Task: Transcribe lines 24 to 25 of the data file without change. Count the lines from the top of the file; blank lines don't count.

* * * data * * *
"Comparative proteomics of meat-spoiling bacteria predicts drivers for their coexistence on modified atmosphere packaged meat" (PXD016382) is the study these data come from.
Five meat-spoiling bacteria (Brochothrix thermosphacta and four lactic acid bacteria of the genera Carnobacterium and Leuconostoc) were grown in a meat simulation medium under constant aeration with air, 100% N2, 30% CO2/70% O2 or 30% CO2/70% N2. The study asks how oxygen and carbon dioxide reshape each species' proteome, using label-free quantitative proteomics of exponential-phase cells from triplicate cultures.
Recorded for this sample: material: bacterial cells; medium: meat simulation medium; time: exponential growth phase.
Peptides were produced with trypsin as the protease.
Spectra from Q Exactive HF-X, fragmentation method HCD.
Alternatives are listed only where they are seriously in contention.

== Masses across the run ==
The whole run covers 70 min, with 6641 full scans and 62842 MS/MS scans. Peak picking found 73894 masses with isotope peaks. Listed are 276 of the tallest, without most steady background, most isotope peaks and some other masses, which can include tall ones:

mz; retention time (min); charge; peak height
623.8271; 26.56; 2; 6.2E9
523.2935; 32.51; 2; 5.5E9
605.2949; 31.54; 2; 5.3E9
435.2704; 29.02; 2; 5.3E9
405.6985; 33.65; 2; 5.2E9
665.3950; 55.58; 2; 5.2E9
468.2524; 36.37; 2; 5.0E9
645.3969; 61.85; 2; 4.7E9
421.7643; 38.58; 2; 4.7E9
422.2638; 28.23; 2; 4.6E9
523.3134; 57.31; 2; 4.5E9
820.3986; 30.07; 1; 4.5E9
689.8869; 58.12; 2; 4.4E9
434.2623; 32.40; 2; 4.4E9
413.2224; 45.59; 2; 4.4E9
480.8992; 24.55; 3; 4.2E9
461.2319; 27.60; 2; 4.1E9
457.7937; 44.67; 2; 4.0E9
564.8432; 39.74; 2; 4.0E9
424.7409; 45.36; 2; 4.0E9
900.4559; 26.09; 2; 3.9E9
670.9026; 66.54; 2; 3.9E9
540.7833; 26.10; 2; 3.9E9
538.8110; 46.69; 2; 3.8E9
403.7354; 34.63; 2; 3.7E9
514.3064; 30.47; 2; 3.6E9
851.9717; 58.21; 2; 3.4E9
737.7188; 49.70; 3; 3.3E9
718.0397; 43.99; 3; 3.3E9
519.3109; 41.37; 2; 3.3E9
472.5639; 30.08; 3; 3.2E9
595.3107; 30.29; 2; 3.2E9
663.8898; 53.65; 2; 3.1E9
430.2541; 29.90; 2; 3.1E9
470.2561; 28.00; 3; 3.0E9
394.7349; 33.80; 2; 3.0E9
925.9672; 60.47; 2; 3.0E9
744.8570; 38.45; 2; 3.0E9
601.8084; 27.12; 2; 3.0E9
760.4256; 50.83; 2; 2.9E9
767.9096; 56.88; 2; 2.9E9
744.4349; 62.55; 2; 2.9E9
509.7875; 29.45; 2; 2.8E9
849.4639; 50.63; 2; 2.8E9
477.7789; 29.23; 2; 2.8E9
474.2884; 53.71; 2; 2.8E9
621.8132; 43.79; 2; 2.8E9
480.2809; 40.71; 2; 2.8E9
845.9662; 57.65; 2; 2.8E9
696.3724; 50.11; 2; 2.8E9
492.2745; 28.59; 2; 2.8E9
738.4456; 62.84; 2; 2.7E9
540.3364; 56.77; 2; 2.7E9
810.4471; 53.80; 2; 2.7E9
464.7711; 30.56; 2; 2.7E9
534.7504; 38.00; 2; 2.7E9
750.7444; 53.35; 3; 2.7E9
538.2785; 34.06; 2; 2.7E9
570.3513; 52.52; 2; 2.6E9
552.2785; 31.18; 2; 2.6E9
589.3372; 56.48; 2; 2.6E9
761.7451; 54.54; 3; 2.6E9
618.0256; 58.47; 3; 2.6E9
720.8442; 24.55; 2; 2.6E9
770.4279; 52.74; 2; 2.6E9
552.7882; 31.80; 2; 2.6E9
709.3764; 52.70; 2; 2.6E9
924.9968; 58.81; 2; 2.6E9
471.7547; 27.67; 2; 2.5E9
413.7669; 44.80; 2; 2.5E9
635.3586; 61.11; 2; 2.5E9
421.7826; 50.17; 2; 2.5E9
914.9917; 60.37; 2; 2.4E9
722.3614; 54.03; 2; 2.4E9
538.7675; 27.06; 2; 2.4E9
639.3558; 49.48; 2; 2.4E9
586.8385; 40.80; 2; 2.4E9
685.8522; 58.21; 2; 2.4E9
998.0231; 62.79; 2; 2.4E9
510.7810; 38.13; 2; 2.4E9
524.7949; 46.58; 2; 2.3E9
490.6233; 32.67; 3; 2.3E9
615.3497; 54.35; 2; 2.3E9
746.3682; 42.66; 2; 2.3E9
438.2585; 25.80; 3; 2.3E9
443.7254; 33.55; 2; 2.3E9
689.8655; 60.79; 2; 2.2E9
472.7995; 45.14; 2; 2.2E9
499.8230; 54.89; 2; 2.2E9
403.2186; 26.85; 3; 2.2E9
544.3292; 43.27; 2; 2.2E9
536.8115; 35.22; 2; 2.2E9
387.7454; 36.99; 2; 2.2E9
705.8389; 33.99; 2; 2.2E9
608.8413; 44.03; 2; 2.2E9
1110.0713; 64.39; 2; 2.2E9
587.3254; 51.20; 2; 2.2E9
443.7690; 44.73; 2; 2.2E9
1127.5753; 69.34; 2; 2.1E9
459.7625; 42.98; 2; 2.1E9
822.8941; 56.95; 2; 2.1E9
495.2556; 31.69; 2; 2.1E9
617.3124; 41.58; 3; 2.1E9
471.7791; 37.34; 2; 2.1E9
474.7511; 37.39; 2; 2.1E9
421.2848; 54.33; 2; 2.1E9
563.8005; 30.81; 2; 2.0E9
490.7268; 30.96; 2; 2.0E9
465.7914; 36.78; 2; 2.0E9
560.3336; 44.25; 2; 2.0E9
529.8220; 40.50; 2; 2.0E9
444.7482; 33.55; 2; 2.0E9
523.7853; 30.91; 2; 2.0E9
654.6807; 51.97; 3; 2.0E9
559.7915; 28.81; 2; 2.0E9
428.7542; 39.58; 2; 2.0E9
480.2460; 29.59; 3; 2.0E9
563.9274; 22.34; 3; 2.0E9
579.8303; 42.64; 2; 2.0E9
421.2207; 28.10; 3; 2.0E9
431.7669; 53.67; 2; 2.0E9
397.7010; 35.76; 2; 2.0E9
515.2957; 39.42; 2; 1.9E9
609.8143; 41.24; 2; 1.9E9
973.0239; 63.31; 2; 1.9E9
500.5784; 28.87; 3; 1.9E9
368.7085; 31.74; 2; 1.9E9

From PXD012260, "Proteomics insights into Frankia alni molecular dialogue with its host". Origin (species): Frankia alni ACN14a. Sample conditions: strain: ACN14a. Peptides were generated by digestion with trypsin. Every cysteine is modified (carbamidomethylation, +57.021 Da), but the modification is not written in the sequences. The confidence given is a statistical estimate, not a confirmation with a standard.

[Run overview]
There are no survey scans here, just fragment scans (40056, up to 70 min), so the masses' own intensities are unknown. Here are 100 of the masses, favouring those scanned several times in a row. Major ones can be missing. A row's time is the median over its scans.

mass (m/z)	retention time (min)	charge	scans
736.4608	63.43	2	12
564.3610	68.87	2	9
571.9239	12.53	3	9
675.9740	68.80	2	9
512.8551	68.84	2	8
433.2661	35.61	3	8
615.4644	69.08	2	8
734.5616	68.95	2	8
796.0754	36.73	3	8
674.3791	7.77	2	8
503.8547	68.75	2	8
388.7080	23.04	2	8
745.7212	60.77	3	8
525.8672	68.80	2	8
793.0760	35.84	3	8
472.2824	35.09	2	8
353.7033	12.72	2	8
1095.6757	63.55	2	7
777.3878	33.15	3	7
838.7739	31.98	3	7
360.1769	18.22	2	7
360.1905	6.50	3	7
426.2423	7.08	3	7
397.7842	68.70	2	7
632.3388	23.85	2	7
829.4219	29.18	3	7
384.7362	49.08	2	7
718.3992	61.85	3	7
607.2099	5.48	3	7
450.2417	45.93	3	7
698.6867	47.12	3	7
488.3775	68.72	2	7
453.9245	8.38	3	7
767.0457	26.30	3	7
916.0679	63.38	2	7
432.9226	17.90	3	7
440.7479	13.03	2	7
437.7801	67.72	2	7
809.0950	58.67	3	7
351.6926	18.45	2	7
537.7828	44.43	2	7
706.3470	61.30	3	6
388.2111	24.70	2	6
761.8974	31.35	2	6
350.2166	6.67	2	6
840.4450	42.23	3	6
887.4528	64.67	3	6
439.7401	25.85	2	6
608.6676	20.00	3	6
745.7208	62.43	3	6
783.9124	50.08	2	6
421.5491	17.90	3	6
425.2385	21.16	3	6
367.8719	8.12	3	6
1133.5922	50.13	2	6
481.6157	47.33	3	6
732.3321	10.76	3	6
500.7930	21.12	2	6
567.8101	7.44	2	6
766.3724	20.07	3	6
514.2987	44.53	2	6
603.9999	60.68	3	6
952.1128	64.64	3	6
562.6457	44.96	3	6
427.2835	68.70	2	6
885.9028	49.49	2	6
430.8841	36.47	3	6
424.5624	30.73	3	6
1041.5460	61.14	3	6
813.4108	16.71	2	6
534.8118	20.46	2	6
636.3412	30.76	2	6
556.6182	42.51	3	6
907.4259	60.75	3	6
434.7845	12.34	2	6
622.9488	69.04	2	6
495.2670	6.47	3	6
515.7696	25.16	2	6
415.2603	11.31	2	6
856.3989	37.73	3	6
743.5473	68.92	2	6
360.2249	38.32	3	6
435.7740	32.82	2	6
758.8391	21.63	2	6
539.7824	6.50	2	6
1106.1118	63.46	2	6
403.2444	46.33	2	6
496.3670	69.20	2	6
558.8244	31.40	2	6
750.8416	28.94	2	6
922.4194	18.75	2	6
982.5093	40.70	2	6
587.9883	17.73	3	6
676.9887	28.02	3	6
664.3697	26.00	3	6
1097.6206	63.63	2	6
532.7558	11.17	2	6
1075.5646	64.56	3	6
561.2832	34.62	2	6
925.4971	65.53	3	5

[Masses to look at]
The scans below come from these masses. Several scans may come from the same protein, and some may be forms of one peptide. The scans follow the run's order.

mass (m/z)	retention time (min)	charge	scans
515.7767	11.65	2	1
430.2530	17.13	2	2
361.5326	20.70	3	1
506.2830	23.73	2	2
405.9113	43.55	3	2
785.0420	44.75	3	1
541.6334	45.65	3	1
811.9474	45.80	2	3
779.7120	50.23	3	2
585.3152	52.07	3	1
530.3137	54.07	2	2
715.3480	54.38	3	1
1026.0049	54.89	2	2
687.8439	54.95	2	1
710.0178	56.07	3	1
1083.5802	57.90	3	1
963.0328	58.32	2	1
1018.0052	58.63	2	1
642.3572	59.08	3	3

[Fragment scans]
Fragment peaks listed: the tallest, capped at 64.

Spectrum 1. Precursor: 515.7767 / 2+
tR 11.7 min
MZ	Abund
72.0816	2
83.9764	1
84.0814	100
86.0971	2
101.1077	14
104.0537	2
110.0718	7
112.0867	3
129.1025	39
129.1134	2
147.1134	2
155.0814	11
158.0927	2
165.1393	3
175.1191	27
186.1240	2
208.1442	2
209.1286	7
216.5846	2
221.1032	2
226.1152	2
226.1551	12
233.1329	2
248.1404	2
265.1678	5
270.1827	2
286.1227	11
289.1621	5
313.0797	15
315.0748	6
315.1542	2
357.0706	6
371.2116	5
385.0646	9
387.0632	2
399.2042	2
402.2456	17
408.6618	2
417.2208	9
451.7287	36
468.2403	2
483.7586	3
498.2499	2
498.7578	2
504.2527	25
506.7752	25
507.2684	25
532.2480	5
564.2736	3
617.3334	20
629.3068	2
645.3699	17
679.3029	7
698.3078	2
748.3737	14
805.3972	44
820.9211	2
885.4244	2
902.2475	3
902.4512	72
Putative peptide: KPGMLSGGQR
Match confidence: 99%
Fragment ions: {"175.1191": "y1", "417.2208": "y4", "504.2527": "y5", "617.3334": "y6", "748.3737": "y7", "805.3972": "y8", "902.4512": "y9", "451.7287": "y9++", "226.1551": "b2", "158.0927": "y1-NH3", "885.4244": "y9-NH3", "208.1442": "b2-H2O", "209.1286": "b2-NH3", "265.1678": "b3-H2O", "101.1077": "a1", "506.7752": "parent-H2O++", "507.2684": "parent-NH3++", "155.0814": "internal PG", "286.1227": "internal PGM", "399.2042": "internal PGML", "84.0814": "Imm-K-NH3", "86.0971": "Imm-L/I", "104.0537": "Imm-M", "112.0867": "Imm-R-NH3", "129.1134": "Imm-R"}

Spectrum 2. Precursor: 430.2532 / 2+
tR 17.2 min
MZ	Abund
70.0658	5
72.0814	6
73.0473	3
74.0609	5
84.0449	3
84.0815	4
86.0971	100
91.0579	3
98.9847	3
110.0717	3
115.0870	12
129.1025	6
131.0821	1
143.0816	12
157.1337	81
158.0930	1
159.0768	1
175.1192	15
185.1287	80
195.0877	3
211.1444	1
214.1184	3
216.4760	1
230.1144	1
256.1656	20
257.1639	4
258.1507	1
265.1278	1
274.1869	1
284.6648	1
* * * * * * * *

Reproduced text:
413.2224; 45.59; 2; 4.4E9
480.8992; 24.55; 3; 4.2E9